Chatham County Schools Public Relations Department


Date:  2/19/13

for immediate release




Nursing students from UNC Chapel Hill are teaming up with Chatham County school nurses and Chatham Drug Free in the spring of 2013 on an initiative to curb the illegal use and distribution of prescription drugs. Unauthorized prescription drug use among teenagers, ages 12-17, is an alarming trend that is spreading throughout schools in the U.S.  Prescription drug use is a serious issue that poses an imminent threat to the health and safety of the students who engage in such activities.


“We, like other school districts, are seeing an increase in instances of unauthorized prescription use, particularly at the high school level.  It is heartbreaking when young people make choices that can negatively impact them educationally, personally, and criminally for years to come.  Having our school nurses and the nursing students from UNC undertake this project is a model for a team effort necessary to educate our students and help them understand the seriousness of their decisions,” commented Superintendent Robert Logan.


The nurses and nursing students are introducing the material by way of class-wide assemblies at each of the four high schools in the district.  The assembly dates are February 5 (Northwood), February 19 (SAGE Academy), February 26 (Chatham Central), and April 2 and 9 (Jordan-Matthews).


By adopting a teaching plan set out by Dr. Drew Pinsky, called Smart Moves Smart Choices, the school nurses have established a curriculum that can be presented in an efficient and timely manner. The ultimate goal is to convey the message that using prescription drugs for anything other than their intended purpose are not only illegal, but incredibly dangerous. The intervention is targeted at this age group because, as Dr. Drew says, “Now is when your life trajectory is set.”  Along with highlighting the negative impacts to health, this program will address the long-term legal consequences of being charged with a prescription drug offense.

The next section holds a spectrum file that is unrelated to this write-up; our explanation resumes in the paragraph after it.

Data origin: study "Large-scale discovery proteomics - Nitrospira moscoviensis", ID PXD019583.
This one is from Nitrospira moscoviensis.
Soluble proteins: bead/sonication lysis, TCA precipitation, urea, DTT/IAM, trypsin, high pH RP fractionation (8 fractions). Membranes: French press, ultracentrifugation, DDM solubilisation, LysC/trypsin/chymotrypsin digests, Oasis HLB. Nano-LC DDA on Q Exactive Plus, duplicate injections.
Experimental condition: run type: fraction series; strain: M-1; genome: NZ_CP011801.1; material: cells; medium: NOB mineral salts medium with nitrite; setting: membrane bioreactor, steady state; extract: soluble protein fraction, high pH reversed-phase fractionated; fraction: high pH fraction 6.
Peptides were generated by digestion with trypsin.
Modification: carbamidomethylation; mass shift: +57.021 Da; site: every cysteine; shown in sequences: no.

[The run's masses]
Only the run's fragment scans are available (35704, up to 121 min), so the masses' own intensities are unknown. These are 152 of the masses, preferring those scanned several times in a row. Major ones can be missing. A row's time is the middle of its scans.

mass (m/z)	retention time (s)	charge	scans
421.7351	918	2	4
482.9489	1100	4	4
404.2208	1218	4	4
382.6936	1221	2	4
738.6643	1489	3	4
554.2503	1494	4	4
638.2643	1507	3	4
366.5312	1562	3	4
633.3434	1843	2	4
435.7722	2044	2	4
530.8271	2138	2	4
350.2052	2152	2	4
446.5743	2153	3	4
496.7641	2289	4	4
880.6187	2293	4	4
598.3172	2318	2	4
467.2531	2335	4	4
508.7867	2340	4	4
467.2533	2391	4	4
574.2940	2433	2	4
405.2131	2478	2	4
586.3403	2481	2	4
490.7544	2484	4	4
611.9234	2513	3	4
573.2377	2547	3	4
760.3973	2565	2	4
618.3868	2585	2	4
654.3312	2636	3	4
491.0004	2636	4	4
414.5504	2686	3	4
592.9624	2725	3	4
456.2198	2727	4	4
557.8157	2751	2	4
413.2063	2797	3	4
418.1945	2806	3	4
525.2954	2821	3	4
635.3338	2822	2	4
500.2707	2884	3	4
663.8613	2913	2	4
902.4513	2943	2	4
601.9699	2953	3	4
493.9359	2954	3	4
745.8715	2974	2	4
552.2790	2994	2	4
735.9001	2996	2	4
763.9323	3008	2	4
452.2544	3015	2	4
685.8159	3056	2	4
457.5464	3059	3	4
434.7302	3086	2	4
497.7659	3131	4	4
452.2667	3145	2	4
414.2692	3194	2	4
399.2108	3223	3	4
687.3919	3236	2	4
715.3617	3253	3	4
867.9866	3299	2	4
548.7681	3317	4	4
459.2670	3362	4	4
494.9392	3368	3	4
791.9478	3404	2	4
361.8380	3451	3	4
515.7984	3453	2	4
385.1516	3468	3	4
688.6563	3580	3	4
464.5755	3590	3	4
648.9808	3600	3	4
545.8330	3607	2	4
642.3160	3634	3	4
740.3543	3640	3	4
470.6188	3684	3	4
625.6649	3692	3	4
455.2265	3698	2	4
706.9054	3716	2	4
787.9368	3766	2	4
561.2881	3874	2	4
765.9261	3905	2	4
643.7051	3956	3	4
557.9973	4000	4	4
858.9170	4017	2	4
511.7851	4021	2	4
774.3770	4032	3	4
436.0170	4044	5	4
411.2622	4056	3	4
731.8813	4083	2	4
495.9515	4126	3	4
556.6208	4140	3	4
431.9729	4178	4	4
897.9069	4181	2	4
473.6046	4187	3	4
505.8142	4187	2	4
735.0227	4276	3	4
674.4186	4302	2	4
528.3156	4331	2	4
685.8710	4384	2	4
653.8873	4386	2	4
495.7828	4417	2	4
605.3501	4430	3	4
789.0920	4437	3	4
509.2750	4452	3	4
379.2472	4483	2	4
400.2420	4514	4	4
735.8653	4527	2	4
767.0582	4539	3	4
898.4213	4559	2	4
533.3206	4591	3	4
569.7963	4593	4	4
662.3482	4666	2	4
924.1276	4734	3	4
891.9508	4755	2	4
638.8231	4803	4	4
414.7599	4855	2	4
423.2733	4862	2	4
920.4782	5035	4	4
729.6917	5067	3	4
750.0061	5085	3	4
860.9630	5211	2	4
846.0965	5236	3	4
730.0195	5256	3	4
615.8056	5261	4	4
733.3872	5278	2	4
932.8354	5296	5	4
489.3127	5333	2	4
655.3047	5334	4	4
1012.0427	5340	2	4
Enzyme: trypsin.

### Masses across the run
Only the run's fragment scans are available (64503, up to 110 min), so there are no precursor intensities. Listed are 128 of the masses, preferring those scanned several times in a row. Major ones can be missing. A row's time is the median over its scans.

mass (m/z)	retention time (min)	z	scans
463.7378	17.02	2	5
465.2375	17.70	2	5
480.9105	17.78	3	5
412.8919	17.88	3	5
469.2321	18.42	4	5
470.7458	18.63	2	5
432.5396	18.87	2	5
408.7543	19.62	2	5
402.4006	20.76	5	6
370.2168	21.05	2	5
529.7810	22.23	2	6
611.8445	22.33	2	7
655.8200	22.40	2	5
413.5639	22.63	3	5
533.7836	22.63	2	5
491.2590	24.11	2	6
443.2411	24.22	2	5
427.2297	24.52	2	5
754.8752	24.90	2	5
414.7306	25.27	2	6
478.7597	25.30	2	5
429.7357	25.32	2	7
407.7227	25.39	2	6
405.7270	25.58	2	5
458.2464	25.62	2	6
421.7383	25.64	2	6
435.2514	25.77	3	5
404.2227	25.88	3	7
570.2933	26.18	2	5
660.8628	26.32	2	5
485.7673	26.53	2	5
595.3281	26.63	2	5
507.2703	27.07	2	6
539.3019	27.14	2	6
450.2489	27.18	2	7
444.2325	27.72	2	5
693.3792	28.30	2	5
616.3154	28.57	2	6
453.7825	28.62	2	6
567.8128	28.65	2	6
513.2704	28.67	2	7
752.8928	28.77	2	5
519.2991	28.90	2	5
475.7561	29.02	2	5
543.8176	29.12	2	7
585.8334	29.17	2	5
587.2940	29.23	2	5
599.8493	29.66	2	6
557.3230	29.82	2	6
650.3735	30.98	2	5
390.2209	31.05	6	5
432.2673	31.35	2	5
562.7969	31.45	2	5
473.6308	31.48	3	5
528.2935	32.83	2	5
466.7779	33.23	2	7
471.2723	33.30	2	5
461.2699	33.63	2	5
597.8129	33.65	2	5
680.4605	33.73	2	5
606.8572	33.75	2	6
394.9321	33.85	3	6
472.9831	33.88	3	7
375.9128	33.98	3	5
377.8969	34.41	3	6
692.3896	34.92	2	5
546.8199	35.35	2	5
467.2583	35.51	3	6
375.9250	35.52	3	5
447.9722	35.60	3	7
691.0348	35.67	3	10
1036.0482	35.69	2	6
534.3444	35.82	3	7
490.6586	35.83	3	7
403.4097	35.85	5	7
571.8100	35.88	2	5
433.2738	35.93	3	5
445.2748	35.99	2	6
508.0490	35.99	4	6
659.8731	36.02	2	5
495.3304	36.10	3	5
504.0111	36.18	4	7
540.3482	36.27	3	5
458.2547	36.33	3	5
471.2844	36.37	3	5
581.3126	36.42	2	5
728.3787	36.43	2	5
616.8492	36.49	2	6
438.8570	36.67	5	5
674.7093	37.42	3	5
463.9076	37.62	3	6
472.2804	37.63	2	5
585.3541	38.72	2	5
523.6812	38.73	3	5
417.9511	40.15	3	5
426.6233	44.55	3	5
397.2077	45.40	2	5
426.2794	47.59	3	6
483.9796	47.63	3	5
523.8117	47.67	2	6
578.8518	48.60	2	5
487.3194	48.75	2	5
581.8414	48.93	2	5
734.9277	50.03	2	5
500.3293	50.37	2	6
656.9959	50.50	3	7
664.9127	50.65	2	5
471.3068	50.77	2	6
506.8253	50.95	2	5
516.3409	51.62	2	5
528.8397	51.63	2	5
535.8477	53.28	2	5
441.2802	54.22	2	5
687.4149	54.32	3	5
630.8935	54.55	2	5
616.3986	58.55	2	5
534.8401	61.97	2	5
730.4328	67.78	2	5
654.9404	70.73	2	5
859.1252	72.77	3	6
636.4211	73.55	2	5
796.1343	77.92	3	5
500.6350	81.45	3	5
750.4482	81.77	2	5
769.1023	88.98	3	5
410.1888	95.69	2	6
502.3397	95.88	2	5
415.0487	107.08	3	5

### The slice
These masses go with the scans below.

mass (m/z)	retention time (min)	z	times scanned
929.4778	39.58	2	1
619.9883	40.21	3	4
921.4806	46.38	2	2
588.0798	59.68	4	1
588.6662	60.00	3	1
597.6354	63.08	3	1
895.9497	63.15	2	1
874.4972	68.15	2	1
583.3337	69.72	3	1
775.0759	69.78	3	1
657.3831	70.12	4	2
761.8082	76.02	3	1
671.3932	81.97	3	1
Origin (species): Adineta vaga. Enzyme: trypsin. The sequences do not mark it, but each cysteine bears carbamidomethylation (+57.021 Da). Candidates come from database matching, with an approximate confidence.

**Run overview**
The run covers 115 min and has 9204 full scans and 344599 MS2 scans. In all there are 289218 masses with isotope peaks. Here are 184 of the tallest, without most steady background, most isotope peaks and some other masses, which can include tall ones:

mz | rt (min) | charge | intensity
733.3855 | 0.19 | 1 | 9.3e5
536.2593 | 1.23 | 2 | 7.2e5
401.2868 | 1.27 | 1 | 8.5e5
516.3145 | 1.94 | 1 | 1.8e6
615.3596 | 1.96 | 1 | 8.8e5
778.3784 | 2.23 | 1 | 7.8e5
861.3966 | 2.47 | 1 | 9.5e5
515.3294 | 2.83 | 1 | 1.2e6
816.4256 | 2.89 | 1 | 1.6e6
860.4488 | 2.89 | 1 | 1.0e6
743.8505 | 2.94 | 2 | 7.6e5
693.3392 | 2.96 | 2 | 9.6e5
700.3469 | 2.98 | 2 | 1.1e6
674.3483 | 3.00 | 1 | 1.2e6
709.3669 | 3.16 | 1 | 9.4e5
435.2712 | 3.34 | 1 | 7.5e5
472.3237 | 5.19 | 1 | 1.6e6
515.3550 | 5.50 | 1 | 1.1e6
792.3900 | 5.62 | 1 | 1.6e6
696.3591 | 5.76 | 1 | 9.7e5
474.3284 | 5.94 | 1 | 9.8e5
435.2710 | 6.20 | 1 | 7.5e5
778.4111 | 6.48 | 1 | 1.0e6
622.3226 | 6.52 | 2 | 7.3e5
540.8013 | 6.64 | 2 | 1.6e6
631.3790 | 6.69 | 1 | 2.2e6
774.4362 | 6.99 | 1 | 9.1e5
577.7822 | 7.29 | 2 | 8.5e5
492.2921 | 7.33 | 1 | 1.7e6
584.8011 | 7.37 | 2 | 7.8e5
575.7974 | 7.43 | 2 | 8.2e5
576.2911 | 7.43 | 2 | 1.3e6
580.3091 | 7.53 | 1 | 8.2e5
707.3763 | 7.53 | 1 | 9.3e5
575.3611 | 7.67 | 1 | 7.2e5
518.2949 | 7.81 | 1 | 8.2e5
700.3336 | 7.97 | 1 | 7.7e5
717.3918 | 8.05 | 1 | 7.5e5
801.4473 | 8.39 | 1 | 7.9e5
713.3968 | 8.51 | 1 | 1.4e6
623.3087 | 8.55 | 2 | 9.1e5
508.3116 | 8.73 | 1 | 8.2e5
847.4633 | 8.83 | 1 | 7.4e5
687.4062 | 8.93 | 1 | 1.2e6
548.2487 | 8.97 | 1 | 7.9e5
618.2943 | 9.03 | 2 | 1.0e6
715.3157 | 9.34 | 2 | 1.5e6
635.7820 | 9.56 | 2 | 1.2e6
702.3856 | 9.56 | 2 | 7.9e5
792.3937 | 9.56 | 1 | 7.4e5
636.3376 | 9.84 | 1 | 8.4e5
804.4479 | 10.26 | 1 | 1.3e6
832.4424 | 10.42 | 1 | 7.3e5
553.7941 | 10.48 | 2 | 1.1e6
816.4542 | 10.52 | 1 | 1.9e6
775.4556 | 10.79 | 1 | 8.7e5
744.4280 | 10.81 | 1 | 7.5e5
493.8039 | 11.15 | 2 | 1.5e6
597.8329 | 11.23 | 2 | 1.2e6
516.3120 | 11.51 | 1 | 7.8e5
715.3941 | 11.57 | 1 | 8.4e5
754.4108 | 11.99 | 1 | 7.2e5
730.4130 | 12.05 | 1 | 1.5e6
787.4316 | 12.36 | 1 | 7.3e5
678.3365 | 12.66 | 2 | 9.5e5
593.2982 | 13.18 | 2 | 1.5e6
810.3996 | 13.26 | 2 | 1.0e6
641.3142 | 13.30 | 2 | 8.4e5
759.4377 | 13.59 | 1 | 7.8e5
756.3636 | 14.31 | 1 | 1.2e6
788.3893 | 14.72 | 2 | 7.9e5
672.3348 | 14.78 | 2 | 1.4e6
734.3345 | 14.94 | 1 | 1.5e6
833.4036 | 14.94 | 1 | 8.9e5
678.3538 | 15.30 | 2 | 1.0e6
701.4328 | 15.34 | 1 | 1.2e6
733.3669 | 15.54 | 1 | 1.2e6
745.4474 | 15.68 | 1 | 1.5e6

“This is not a casual issue,” says Dr. Drew when commenting on the manner in which our society regards prescription drugs.


Studies cited in the Smart Moves Smart Choices curriculum show that 41% of students in this age group believe prescription drugs are safer than street drugs such as cocaine and heroin, while 64% of teens who abuse prescription drugs get them from friends or relatives. These alarming statistics are the foundation for the Chatham County initiative that will include community-wide education regarding appropriate storage and disposal of unused prescription medication.  Additional information will be disseminated via tabletop flyers for the high school cafeteria tables, periodic updates on the student’s computers, and school system blogs for question and answer opportunities with the nursing students.


Submitted by:  Beth S. McCullough, Public Information Officer, Chatham County Schools         (919) 542-3626